In addition to federal and state offices, many voters across Alabama cast votes in 41 contested county commission seats that were on the ballot.  ARSEA/APEAL’S Friends of Retirees and Employees Political Action Committee (FOREPAC) made donations and endorsements in roughly half of those races.

 Once the votes were tallied, FOREPAC once again scored successful results.

 Out of the 16 candidates who were backed by FOREPAC, fourteen of them won their races in Tuesday’s balloting, and it should be noted that one of the unsuccessful candidates was an ARSEA/APEAL member, which typically earns our support.

 FOREPAC, celebrating its 15th anniversary this year, is one of very few committees that routinely makes contributions to county and municipal candidates across Alabama.  The reason is simple.

 City council members, county commissioners, and other local officials determine whether to award the retirement benefit enhancements we pass through the Alabama Legislature, such as retiree COLAs and longevity bonuses. In addition, ARSEA/APEAL worked very hard to convince local government entities participating in RSA to provide Tier I retirement benefits to their Tier II employees. (See the RSA Advisor)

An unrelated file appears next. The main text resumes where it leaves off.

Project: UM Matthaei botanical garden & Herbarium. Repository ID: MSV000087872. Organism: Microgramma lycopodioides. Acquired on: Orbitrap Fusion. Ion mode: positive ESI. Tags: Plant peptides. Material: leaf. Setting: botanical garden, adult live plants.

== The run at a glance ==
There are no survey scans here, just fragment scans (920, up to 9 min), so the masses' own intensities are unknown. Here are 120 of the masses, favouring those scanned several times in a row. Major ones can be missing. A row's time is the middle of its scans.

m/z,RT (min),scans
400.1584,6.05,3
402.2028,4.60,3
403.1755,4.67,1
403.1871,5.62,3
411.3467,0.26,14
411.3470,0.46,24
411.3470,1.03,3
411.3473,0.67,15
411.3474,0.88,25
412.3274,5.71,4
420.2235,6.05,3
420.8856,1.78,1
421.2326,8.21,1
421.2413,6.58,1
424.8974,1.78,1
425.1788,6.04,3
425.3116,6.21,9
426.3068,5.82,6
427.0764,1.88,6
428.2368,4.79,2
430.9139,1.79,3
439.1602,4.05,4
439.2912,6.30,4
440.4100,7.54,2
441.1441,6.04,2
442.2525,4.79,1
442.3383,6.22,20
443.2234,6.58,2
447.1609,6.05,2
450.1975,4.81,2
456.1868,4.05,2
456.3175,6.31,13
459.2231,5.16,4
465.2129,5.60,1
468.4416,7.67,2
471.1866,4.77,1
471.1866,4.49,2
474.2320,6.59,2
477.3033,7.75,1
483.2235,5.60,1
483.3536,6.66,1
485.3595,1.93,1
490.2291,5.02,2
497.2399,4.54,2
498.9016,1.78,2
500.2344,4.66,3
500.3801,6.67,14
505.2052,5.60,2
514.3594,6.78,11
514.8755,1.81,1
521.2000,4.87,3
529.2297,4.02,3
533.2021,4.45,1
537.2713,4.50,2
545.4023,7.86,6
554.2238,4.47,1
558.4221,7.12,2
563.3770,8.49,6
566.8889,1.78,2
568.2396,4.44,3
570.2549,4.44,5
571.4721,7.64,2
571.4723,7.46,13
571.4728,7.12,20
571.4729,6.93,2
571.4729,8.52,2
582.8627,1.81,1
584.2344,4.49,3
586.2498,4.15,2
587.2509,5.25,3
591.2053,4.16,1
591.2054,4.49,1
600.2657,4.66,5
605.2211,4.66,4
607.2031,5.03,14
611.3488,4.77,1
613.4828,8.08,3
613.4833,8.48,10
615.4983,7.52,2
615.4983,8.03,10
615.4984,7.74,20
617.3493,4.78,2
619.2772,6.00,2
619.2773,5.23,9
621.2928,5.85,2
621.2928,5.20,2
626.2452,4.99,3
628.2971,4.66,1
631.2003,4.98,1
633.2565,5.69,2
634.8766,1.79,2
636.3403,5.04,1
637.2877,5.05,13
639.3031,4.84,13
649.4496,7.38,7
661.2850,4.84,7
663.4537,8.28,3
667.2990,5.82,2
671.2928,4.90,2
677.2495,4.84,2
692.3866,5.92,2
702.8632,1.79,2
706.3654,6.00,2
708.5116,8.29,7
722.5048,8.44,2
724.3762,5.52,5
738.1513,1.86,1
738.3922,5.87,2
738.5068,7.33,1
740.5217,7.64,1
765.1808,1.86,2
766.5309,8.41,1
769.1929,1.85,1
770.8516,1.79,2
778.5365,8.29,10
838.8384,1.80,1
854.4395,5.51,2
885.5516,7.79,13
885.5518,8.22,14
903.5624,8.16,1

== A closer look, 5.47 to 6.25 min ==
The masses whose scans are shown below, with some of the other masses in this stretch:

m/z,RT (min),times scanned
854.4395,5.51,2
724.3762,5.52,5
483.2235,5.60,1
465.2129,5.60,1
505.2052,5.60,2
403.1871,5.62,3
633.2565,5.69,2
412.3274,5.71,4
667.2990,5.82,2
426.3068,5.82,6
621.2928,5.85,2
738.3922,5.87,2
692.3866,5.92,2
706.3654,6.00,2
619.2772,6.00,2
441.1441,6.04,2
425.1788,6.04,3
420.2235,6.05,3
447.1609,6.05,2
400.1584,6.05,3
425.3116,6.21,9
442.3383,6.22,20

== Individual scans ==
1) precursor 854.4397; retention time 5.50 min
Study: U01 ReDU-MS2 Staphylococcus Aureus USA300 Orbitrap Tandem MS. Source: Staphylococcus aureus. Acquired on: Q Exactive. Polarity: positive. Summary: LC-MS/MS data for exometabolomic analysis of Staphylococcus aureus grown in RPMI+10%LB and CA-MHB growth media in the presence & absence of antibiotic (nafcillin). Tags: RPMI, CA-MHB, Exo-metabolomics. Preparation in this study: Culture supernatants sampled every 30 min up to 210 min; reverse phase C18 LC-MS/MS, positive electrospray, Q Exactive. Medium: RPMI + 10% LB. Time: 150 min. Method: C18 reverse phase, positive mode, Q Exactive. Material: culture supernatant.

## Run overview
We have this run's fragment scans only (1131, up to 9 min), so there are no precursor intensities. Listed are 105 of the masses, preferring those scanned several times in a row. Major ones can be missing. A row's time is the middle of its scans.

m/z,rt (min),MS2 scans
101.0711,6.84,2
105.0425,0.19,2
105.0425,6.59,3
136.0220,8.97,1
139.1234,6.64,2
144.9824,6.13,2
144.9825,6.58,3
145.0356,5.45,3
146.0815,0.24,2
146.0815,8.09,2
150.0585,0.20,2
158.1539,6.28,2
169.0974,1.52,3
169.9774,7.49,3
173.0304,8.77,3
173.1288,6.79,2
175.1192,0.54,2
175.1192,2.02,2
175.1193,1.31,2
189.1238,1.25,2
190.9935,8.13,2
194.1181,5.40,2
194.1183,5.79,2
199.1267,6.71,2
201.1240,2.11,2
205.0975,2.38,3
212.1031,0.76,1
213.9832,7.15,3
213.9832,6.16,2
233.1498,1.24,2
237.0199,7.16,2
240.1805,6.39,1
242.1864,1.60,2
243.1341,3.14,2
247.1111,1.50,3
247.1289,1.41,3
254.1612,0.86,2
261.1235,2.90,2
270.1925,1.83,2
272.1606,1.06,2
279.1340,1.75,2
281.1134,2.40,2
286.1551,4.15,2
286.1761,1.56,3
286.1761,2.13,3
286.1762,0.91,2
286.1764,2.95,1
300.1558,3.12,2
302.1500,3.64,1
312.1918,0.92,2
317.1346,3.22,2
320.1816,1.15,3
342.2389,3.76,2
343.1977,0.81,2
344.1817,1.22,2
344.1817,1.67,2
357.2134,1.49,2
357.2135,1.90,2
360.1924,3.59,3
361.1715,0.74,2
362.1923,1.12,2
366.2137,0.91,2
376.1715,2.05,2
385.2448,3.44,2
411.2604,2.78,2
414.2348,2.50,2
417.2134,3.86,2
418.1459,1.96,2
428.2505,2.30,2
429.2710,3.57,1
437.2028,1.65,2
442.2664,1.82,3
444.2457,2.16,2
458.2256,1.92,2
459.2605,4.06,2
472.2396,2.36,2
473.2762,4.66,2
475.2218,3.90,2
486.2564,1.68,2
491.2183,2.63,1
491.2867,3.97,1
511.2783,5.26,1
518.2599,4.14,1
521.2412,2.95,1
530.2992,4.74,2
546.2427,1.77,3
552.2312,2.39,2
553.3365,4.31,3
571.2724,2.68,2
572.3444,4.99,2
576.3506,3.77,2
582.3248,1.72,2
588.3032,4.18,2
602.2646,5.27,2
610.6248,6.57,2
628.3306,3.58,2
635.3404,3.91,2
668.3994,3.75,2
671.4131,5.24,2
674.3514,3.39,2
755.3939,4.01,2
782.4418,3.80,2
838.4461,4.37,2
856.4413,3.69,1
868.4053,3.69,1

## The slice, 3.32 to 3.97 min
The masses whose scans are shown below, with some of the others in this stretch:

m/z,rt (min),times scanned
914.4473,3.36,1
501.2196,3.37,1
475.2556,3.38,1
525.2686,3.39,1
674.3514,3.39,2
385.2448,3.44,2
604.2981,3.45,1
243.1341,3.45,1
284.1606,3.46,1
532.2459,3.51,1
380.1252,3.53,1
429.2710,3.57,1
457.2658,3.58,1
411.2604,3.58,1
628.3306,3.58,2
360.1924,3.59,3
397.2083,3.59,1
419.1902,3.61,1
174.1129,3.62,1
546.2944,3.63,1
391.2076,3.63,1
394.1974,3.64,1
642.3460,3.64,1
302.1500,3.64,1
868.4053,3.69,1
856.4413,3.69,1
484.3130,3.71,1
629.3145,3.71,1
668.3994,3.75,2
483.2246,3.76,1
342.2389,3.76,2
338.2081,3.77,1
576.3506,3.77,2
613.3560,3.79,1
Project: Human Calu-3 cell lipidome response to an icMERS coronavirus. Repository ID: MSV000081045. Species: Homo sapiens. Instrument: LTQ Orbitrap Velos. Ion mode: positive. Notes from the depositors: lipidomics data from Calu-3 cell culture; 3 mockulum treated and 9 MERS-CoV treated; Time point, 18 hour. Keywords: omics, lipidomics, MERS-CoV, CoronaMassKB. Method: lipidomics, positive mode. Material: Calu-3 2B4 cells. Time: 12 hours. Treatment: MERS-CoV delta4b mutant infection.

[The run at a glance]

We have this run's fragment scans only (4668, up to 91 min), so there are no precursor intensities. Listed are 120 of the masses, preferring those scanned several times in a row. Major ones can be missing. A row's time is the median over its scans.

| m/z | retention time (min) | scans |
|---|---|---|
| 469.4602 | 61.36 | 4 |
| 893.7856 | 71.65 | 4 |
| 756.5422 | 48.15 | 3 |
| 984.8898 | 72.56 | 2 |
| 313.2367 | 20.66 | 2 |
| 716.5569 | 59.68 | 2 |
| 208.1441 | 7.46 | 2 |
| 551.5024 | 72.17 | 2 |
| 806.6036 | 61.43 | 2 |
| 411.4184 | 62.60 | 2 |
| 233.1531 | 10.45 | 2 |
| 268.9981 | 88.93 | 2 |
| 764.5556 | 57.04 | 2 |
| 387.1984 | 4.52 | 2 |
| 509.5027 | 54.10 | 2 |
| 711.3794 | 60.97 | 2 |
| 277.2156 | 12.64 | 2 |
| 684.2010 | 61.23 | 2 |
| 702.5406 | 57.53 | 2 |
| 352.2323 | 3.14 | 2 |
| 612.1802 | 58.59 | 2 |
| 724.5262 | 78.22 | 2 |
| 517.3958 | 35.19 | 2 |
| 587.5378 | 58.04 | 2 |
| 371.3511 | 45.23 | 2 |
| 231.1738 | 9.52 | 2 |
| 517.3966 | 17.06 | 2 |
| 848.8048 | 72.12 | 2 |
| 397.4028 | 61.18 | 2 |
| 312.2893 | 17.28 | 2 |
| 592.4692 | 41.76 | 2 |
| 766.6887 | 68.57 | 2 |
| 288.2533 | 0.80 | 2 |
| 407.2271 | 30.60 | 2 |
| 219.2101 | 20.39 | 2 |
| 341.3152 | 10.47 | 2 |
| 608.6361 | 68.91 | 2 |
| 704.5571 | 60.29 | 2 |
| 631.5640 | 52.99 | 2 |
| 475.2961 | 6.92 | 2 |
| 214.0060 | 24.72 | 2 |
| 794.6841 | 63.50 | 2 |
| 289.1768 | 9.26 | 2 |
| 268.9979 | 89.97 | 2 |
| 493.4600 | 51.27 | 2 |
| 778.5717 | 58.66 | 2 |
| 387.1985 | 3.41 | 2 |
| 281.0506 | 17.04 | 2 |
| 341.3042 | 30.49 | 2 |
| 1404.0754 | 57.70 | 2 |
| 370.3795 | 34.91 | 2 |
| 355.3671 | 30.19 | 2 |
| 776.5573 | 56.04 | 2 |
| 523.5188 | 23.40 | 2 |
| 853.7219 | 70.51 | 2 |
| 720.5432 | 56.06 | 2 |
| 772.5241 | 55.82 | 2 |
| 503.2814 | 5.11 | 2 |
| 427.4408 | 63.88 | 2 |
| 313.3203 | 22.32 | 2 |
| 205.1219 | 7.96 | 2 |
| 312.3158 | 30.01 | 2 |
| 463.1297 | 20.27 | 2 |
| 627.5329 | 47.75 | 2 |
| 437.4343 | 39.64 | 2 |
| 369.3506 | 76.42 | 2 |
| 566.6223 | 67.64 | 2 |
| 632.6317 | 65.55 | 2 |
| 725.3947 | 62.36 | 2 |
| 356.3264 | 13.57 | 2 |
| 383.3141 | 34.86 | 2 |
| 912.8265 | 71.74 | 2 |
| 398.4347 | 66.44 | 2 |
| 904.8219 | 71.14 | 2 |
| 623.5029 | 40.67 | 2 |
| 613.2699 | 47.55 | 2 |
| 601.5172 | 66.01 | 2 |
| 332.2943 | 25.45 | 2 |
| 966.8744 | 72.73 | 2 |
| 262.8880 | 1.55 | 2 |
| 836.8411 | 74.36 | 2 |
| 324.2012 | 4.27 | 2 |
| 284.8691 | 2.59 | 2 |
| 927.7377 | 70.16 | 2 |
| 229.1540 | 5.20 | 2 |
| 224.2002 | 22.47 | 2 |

By helping to elect public officials who understand and support issues that are important to public retirees, FOREPAC has helped ARSEA/APEAL expand its already considerable influence in municipal complexes and courthouses across the state.


With the retirement of U.S. Reps. Martha Roby and Bradley Byrne and the defeat of Sen. Doug Jones, Alabama on Tuesday elected three new members to its 9-member congressional delegation. 

It marks the first time in 2002 that one-third or more of Alabama’s congressional delegation has been replaced in a single election.

Former State Rep. Barry Moore (R - Enterprise) was elected to replace Roby in Alabama’s Second Congressional District, Mobile County Commissioner Jerry Carl will take the First District seat of the departing Byrne, and former Auburn Head Football Coach Tommy Tuberville defeated Jones for the U.S. Senate post once held by Jeff Sessions.

U.S. Reps. Mike Rogers, Gary Palmer, Mo Brooks, Robert Aderholt, and Terri Sewell all held on to their seats. 

Alabama Public Service Commission President Twinkle Andress Cavanaugh won reelection to her post as did the incumbents on the State Board of Education.  Republicans swept the state court seats that were on the ballot.

All but one of the state constitutional amendments up for consideration were approved with the exception of Amendment Two, which would have made several changes in the administration of the Alabama judicial system.

Amendment Four, which passed by a 67% to 33% margin, will allow the Legislature to begin the process of removing racist and outdated language from Alabama’s 1901 state constitution.  Removing the no longer relevant language will also shorten the constitution, which is the longest governing document in the world.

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